Work & Wellbeing

Tackling the gender gap? Start by closing the perception gap

By Elisa Mallis | Managing director and vice president of Asia Pacific

March 8, 2022 | 7 min read

Uncovering the perception gap is critical, but it is only the first step. To break the glass ceiling, Elisa Mallis of the Center for Creative Leadership says we also need to take action to address the many challenges that women face, which often manifest in ’push’ and ’pull’ factors.

Consumers, employees and investors today are all demanding more from brands. Businesses are expected to be inclusive and socially responsible, with a strong sense of purpose serving as the organizational moral compass. Equity, diversity and inclusion have been increasingly in the spotlight, including in the area of gender parity.

As we once again celebrate International Women’s Day and pause to take a hard look at our progress and where we are today, the overall reality in 2022 remains underwhelming. In 2021, women held just 19.7% of the board seats globally – a number that falls further to 11.7% in Asia. The fallout from the pandemic also continues to disproportionately impact women. In 2020, there was $800bn in lost income for women around the world according to Oxfam.


Working with diverse team members can help prompt people to question their assumptions and their biases

Many women who dropped out of school or lost their jobs won’t go back. LinkedIn just released a digital skills report where it also found that the gender gap has been widening since 2015 when it comes to digital inclusion. Last, but certainly not least, the latest World Economic Forecast tells us it could take another 165 years to attain gender parity in Asia.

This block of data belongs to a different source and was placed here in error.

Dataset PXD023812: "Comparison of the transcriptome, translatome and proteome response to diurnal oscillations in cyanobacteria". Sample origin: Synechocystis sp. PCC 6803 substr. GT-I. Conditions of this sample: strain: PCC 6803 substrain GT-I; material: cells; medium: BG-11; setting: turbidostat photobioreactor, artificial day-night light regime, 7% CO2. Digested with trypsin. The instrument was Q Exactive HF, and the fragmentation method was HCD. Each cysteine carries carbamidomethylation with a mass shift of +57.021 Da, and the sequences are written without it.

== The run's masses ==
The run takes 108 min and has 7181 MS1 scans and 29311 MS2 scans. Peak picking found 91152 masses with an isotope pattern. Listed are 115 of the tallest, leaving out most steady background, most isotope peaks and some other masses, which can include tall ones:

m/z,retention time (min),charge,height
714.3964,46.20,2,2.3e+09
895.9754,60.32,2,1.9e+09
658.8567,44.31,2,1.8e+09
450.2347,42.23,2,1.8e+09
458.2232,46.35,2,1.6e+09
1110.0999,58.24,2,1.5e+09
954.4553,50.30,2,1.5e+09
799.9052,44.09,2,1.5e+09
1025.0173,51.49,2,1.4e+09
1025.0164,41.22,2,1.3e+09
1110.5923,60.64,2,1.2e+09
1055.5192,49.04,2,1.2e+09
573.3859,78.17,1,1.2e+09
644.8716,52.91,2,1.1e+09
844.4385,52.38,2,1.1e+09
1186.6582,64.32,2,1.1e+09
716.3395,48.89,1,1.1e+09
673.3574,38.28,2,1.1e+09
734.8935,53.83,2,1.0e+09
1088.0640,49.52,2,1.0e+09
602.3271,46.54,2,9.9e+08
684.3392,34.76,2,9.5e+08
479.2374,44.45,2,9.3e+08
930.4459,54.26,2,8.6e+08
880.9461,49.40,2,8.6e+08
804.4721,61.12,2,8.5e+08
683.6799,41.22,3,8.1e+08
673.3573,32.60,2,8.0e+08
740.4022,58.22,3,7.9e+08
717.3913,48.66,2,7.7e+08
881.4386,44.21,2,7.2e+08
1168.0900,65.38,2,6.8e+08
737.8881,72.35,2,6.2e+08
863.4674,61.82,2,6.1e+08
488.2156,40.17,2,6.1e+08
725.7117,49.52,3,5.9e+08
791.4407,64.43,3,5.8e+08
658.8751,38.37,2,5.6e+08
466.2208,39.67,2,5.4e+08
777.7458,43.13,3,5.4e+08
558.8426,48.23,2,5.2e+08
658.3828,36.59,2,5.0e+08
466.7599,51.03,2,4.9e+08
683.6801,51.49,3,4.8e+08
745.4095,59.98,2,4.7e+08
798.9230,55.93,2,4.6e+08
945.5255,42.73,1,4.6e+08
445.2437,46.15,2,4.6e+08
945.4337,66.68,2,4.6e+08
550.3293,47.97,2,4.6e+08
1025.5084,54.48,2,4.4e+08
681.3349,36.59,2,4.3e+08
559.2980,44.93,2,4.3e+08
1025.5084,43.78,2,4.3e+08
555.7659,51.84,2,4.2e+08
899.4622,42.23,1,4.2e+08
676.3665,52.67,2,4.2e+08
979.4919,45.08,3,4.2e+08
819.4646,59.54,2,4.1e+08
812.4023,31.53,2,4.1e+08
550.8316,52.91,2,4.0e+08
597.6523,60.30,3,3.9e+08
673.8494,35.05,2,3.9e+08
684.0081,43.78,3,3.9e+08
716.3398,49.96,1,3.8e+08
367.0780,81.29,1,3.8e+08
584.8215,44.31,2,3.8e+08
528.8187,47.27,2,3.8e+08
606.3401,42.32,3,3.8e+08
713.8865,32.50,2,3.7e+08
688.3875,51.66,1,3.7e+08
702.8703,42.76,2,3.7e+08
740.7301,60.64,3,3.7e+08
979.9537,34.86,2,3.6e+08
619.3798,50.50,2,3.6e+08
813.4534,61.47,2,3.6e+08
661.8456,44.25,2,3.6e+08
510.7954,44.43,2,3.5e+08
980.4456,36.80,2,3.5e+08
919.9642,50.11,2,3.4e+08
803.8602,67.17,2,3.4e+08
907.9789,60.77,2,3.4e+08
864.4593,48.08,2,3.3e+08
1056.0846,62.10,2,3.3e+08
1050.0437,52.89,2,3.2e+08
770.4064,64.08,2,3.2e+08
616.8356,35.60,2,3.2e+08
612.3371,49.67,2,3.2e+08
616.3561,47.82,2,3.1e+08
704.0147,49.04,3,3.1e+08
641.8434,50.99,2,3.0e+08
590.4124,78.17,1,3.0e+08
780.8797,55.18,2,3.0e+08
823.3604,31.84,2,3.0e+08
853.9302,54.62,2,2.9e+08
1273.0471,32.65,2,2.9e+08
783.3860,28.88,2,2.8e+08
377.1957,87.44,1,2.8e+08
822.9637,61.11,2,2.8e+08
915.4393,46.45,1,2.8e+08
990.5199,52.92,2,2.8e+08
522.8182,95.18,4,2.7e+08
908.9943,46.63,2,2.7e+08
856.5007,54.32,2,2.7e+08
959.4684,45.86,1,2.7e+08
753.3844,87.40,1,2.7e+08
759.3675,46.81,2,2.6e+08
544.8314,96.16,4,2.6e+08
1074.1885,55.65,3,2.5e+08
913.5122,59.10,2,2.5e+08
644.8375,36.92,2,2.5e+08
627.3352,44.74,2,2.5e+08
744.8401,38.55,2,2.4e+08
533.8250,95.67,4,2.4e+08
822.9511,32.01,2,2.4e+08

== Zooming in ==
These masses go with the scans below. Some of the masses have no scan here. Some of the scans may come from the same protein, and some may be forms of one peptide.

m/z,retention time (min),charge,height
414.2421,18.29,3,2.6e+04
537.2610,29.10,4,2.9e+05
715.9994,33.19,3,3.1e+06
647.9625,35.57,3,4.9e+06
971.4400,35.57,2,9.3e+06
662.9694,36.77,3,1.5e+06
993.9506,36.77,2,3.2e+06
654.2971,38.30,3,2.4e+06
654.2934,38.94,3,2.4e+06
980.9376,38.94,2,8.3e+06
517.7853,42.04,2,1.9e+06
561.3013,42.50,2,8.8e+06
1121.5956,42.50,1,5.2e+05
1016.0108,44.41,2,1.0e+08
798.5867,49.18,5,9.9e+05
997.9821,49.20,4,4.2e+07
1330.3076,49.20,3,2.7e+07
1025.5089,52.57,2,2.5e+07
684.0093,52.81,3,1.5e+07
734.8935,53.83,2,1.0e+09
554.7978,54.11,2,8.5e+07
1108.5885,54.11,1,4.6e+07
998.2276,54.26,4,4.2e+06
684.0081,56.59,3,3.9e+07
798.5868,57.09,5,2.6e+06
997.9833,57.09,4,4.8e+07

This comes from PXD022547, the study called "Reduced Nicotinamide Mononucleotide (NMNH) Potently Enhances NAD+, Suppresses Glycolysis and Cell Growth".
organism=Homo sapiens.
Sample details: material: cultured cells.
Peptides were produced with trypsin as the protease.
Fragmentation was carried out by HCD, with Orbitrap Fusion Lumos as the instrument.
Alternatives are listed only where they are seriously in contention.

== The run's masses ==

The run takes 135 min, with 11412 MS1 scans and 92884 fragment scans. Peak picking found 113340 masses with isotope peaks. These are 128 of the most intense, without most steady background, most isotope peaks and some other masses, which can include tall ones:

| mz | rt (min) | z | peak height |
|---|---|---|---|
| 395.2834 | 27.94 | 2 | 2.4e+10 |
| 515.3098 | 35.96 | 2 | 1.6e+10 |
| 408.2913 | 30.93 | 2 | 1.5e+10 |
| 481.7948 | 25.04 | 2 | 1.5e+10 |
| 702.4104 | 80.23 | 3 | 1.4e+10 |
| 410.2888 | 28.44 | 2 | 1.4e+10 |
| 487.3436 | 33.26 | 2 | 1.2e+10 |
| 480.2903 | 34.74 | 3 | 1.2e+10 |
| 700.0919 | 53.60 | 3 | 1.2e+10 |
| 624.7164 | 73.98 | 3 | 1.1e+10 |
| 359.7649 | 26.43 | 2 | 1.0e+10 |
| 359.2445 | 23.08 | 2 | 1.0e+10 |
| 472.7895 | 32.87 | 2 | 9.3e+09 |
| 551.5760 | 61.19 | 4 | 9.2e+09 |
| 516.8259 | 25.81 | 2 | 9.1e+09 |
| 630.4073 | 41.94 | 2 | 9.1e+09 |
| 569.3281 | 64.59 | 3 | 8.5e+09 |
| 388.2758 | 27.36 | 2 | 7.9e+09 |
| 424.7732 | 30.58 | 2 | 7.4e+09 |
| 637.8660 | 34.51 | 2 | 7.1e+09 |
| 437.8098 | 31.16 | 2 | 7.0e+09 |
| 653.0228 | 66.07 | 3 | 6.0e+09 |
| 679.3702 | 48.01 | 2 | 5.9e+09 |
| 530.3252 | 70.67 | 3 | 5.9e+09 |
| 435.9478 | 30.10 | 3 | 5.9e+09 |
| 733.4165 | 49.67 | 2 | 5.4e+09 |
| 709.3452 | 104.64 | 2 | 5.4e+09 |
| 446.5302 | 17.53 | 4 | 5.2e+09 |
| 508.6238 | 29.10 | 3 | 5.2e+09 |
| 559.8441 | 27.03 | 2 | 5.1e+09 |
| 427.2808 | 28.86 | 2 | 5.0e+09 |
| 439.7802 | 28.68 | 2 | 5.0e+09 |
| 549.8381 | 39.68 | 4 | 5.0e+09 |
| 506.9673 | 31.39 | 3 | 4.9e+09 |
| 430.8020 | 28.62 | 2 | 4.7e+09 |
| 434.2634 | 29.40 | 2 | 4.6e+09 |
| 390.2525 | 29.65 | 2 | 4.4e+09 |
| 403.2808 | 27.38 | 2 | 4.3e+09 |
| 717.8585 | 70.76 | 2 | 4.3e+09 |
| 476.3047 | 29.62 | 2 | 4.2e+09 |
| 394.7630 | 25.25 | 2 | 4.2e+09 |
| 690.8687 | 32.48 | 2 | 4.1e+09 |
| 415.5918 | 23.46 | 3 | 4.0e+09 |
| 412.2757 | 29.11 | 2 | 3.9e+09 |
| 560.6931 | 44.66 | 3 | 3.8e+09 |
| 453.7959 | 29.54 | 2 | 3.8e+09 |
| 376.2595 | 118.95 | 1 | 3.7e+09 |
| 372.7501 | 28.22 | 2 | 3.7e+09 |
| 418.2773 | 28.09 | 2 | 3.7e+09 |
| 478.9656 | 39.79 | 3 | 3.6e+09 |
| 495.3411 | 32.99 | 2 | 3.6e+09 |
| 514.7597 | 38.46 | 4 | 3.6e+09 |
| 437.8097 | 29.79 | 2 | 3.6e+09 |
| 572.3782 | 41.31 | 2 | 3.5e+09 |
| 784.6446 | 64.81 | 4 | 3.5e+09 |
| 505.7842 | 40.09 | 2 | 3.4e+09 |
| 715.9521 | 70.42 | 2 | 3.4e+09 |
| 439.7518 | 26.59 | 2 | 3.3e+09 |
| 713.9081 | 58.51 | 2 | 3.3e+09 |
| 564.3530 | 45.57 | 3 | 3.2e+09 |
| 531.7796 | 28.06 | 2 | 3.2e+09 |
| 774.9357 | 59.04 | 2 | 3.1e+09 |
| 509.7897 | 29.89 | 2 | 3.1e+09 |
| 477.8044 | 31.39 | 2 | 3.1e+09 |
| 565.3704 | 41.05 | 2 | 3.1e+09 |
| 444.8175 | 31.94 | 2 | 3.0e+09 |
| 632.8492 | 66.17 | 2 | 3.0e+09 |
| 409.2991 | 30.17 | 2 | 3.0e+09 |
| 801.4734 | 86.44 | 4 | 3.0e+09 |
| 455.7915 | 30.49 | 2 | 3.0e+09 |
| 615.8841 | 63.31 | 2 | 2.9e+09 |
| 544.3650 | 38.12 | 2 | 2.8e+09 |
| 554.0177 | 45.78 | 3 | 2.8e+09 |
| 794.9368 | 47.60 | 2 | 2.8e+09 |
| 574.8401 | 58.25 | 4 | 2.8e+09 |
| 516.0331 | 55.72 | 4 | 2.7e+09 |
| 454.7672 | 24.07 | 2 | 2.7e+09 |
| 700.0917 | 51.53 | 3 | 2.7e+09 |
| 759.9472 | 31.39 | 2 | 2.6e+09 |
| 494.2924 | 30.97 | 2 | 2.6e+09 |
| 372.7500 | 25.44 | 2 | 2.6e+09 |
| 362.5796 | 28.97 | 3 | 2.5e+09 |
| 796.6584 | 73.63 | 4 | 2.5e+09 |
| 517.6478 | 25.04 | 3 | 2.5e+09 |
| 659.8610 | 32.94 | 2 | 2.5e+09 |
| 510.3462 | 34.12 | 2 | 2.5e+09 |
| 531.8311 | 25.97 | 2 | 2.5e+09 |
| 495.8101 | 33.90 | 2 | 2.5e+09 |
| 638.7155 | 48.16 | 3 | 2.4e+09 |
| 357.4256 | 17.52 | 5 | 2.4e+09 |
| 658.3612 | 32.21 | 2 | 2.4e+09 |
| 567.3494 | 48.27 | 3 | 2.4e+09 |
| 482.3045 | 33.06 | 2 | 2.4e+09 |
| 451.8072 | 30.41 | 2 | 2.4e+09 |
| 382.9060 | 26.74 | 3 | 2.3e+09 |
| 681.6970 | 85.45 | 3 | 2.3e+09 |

So, what are businesses getting wrong? What does it take to truly #breakthebias?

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Uncovering the perception gap

For starters, we need to uncover our biases; and the first step is to recognize how perception gaps have persisted, and in some cases even widened, over the years. Our 2020 research study Overcoming Barriers to Women’s Leadership showed clear gaps in the way men and women in Asia perceive the barriers to women’s leadership. Among our survey responses, only 44% of men agreed that there is a pay gap in most workplaces, compared to 72% of women – a 28% gap.

The actual data on the wage gap is clear: the Organization for Economic Cooperation and Development (OECD) reported an average of 11.6% pay gap, with Asian countries like Korea and Japan reporting the widest disparities.

In our study, this perception gap showed up consistently across a wide range of categories, from the prevalence of workplace sexual harassment to whether male managers are less likely to promote women than men. Women often face very real challenges in the workplace, but when these experiences go unacknowledged or are swept under the carpet this contributes to the systemic challenges and sense of powerlessness that many experiences.

Why breaking the illusion of equality is a team effort